Yearwood said the most important thing about the work is that “we don’t get discouraged and we help folks have not just food, but also hope.”

New Haven Student Athlete Helps Develop School Football Team


The following is a profile I wrote on one of the campers I had the privilege of meeting during my time in Connecticut.

An athlete since age seven, 17-year-old Casmir Ebubedike is a model student and leader at Achievement First Amistad High School in New Haven.

“When I came to my school, football was in its first year, so basically I had the opportunity to be a leader and start something new,” he said.

Football was new to Ebubedike as well. Though he prefers basketball, which he has been playing since he was 7, Ebubedike threw himself into football in his freshman year. He even went so far as to sit out the basketball season during his junior year to focus on being a better football player.

“I’ve been focusing on football because I kind of want to keep it as an option that I can take and play at the next level possibly because I’m more likely to play football in college than basketball,” he said.

Ebubedike said his football team is like his family.

“In basketball and football, I feel like you’re kind of in a brotherhood,” he said. “You basically create family because you’re around these people a lot; you’re working hard with them; you’re sweating with them, and you have to make sacrifices for each other.”

Family is a big part of Ebubedike’s life. As a Nigerian-American, he said he is very proud of his culture and immerses himself in it regularly through food, movies, partying and social media.

“I think that’s one of the most identifying parts of me,” he said.

Though it is unclear, another characteristic Ebubedike thinks defines him is his focus on the future.

“I feel like I haven’t really narrowed what I really want to do yet, but I know that I want to be successful so I make sure I keep doing things that’ll put me and keep me on that track,” he said.

As a rising senior, Ebubedike has been putting thought into colleges and is considering several Historically Black Colleges and Universities or HBCUs.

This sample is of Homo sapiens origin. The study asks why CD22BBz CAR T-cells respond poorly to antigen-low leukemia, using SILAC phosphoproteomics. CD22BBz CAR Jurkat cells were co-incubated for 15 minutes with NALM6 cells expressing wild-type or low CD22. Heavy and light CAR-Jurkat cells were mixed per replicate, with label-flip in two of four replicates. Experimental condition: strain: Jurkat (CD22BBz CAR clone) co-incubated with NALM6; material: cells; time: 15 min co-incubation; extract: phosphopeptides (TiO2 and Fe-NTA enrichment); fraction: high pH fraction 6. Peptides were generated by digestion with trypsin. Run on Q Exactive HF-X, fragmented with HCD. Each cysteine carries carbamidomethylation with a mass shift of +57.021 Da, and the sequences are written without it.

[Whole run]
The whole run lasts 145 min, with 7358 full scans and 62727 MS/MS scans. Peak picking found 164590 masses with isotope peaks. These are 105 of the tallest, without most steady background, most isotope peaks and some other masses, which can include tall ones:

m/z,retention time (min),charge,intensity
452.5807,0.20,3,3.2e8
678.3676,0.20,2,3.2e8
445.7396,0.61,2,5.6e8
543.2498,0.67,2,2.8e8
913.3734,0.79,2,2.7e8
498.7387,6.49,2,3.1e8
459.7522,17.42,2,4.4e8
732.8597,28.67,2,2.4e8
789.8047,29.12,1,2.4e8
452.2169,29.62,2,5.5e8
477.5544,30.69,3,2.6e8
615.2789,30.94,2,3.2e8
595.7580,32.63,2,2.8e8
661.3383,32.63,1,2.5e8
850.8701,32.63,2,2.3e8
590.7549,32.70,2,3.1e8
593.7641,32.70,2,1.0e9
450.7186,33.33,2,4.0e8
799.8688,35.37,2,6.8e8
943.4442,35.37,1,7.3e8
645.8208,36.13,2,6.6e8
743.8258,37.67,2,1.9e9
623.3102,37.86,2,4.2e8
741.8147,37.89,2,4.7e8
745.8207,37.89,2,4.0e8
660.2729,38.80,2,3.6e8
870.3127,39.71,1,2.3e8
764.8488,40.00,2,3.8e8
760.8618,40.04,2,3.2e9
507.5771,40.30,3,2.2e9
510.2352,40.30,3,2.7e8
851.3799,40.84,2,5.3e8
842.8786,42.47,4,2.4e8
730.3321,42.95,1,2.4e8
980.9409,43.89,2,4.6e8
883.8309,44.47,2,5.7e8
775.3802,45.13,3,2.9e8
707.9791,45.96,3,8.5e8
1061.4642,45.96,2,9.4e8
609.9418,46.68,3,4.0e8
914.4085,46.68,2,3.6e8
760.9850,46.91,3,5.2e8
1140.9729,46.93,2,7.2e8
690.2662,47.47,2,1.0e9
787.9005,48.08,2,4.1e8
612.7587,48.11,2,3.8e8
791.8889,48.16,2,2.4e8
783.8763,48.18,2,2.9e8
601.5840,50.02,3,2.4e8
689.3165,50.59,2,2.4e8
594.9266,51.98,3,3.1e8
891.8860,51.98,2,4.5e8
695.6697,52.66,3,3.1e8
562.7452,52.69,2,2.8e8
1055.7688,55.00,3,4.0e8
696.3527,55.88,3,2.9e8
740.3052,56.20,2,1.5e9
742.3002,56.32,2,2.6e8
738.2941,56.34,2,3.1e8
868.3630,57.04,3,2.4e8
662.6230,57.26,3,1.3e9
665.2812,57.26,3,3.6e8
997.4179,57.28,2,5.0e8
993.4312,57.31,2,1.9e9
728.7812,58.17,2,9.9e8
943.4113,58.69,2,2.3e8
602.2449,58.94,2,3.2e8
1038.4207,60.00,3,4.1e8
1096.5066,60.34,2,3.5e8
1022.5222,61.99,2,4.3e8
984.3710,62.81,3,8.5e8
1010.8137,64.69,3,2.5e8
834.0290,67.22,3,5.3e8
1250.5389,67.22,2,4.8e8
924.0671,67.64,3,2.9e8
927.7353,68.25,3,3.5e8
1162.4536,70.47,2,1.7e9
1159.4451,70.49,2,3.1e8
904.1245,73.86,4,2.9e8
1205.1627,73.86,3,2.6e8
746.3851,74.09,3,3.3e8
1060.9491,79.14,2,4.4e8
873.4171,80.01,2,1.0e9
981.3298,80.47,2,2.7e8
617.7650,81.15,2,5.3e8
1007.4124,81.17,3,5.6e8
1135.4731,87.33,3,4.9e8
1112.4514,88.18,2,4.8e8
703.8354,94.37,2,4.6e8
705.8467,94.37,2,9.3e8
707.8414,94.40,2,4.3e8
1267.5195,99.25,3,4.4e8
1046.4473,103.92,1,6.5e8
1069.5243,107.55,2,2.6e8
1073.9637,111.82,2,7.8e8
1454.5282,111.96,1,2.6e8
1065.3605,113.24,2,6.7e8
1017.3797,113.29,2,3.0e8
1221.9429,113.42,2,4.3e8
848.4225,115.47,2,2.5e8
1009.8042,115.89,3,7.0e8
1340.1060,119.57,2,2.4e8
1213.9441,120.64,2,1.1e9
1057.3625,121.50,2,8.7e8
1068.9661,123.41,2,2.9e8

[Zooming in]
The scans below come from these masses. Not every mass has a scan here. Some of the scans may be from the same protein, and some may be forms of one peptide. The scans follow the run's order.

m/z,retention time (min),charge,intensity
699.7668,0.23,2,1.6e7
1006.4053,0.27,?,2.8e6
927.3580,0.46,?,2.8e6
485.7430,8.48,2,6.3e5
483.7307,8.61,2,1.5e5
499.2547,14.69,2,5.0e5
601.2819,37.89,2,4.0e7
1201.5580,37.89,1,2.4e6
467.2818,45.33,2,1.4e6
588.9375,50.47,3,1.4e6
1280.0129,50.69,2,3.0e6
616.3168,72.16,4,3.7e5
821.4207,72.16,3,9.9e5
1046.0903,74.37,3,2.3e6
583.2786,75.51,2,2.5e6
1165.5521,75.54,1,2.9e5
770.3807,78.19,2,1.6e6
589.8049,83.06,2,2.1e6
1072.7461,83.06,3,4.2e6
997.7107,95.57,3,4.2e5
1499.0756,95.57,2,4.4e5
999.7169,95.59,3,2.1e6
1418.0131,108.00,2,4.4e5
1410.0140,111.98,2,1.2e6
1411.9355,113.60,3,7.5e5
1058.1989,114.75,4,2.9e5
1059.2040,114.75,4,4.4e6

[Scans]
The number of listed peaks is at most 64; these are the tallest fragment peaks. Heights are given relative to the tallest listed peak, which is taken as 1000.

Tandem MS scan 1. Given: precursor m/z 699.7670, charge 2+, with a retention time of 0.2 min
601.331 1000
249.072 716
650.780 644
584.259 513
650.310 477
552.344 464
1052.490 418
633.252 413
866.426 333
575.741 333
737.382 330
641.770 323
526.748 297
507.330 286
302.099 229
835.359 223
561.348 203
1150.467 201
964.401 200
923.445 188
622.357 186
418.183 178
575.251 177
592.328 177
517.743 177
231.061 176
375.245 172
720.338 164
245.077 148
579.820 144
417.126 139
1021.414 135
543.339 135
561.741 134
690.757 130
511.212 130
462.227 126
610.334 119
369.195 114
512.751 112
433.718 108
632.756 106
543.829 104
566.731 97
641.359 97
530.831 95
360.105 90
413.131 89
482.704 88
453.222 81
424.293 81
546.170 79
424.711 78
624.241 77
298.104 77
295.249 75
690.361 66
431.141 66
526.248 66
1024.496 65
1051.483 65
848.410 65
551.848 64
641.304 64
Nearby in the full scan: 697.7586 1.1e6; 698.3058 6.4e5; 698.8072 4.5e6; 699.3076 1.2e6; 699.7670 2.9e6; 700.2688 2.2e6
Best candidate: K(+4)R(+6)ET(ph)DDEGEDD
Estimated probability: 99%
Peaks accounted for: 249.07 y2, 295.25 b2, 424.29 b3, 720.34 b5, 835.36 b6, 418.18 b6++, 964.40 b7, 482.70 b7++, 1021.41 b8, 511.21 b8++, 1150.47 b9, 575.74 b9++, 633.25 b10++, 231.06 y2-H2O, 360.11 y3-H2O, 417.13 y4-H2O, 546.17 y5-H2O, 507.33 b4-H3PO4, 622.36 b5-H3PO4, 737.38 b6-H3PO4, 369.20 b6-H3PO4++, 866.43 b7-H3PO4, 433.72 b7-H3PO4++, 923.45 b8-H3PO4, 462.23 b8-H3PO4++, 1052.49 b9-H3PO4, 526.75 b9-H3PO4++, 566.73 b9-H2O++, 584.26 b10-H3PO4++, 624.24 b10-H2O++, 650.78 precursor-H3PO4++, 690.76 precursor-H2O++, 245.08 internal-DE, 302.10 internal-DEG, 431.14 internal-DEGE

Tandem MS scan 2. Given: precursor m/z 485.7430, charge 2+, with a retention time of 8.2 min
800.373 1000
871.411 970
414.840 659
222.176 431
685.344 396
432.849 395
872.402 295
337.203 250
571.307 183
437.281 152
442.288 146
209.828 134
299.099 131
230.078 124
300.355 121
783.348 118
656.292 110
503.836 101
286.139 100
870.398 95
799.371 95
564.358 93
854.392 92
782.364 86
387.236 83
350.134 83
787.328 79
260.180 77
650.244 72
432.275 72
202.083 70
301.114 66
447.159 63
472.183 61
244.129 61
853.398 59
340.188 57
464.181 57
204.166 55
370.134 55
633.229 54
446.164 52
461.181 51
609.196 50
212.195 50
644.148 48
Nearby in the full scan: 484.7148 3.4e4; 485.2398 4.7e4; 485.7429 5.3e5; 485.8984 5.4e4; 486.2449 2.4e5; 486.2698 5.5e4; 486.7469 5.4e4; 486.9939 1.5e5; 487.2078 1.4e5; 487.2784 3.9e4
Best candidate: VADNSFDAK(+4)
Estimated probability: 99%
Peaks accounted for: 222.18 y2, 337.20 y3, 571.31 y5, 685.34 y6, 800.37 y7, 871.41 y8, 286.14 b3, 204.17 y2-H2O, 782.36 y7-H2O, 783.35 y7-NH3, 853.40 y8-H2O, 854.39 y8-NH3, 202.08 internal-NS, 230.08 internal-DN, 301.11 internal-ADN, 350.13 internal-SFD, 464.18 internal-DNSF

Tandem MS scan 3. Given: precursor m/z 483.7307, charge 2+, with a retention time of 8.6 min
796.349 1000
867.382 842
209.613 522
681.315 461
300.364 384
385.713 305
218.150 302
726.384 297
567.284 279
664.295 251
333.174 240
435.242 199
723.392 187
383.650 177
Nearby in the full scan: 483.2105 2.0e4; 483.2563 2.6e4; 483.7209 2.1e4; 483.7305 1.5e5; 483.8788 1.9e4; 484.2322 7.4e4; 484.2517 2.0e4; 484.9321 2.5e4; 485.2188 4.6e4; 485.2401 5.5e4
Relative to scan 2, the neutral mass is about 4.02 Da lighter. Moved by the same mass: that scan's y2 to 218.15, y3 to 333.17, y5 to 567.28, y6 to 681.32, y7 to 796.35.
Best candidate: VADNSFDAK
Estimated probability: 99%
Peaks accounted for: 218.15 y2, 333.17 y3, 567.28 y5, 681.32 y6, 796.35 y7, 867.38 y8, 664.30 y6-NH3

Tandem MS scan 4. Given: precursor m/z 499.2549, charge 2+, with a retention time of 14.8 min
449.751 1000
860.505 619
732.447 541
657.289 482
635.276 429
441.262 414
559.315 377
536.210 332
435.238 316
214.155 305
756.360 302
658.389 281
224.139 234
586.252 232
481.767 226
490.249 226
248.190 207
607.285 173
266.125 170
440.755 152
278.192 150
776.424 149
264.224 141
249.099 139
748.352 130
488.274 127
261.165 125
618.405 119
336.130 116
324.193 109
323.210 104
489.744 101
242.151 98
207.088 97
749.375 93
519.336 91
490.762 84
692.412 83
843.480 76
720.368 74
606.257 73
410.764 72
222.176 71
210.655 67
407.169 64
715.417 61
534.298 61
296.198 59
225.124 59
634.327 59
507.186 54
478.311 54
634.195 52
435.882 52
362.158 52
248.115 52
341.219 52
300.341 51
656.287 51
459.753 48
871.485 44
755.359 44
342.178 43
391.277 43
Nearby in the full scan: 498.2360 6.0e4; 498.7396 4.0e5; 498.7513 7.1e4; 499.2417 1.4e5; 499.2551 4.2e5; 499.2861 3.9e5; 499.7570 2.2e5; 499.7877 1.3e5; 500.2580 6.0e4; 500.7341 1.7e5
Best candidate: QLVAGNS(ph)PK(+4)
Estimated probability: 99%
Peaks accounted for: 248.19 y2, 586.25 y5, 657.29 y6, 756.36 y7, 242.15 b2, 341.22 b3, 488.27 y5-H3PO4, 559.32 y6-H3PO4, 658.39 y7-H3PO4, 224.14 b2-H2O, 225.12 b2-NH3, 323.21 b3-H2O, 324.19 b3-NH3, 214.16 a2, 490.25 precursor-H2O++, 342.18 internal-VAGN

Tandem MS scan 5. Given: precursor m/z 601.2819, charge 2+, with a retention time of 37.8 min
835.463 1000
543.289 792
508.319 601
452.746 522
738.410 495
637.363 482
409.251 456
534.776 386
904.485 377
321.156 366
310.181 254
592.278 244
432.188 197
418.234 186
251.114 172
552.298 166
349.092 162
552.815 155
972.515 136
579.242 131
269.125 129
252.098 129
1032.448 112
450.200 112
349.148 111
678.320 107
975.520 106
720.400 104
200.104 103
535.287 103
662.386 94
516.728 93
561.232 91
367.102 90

“I’m looking for colleges that have strong communities that I can fit into and feel comfortable in,” he said, adding that HBCUs are “an excellent way to stay connected.”

For now, he will focus on his high school education and the opportunities that being an athlete will give him. In his last year at Amistad, he wants to bring leadership and a sense of community to his teams.

#Chitcamp 2018

I never knew how much Connecticut had to offer until I met the Chitlins (as I affectionately call our #chitcamp 2018 team.)

My experience with the Connecticut Health Investigative Team (C-HIT) was an adventure from start to finish. It was only my second time on a plane and my first time traveling out of state without my family. Surprisingly, I wasn’t nervous. I suppose I knew I was in good hands.

The C-HIT team welcomed me even before I got on the plane, and it was so much warmer when I landed. It was only a five-day program, but somehow the chitlins became a family during that short amount of time.

Even more unbelievable was how much we learned in that span. I was one of few campers with prior journalism experience and even I was a little nervous about the time constraints, yet somehow we pulled through.

Along with the amazing editors and campers, I got to meet so many professionals across the journalism spectrum. It was especially rewarding to get to speak to George Colli, Michael Lyle Jr., and Mark Mirko, who taught me broadcast and photography skills that I don’t develop as much. I was even featured on the WQUN AM 1220 afternoon broadcast with Lyle and Brian Smith to talk about the camp. You can find the audio here.

It was an all-around amazing experience, and like a true journalist, I documented all of it. Below, you’ll find tweets and photos that will tell you more about the experience than words alone can. Enjoy!


It Takes a Village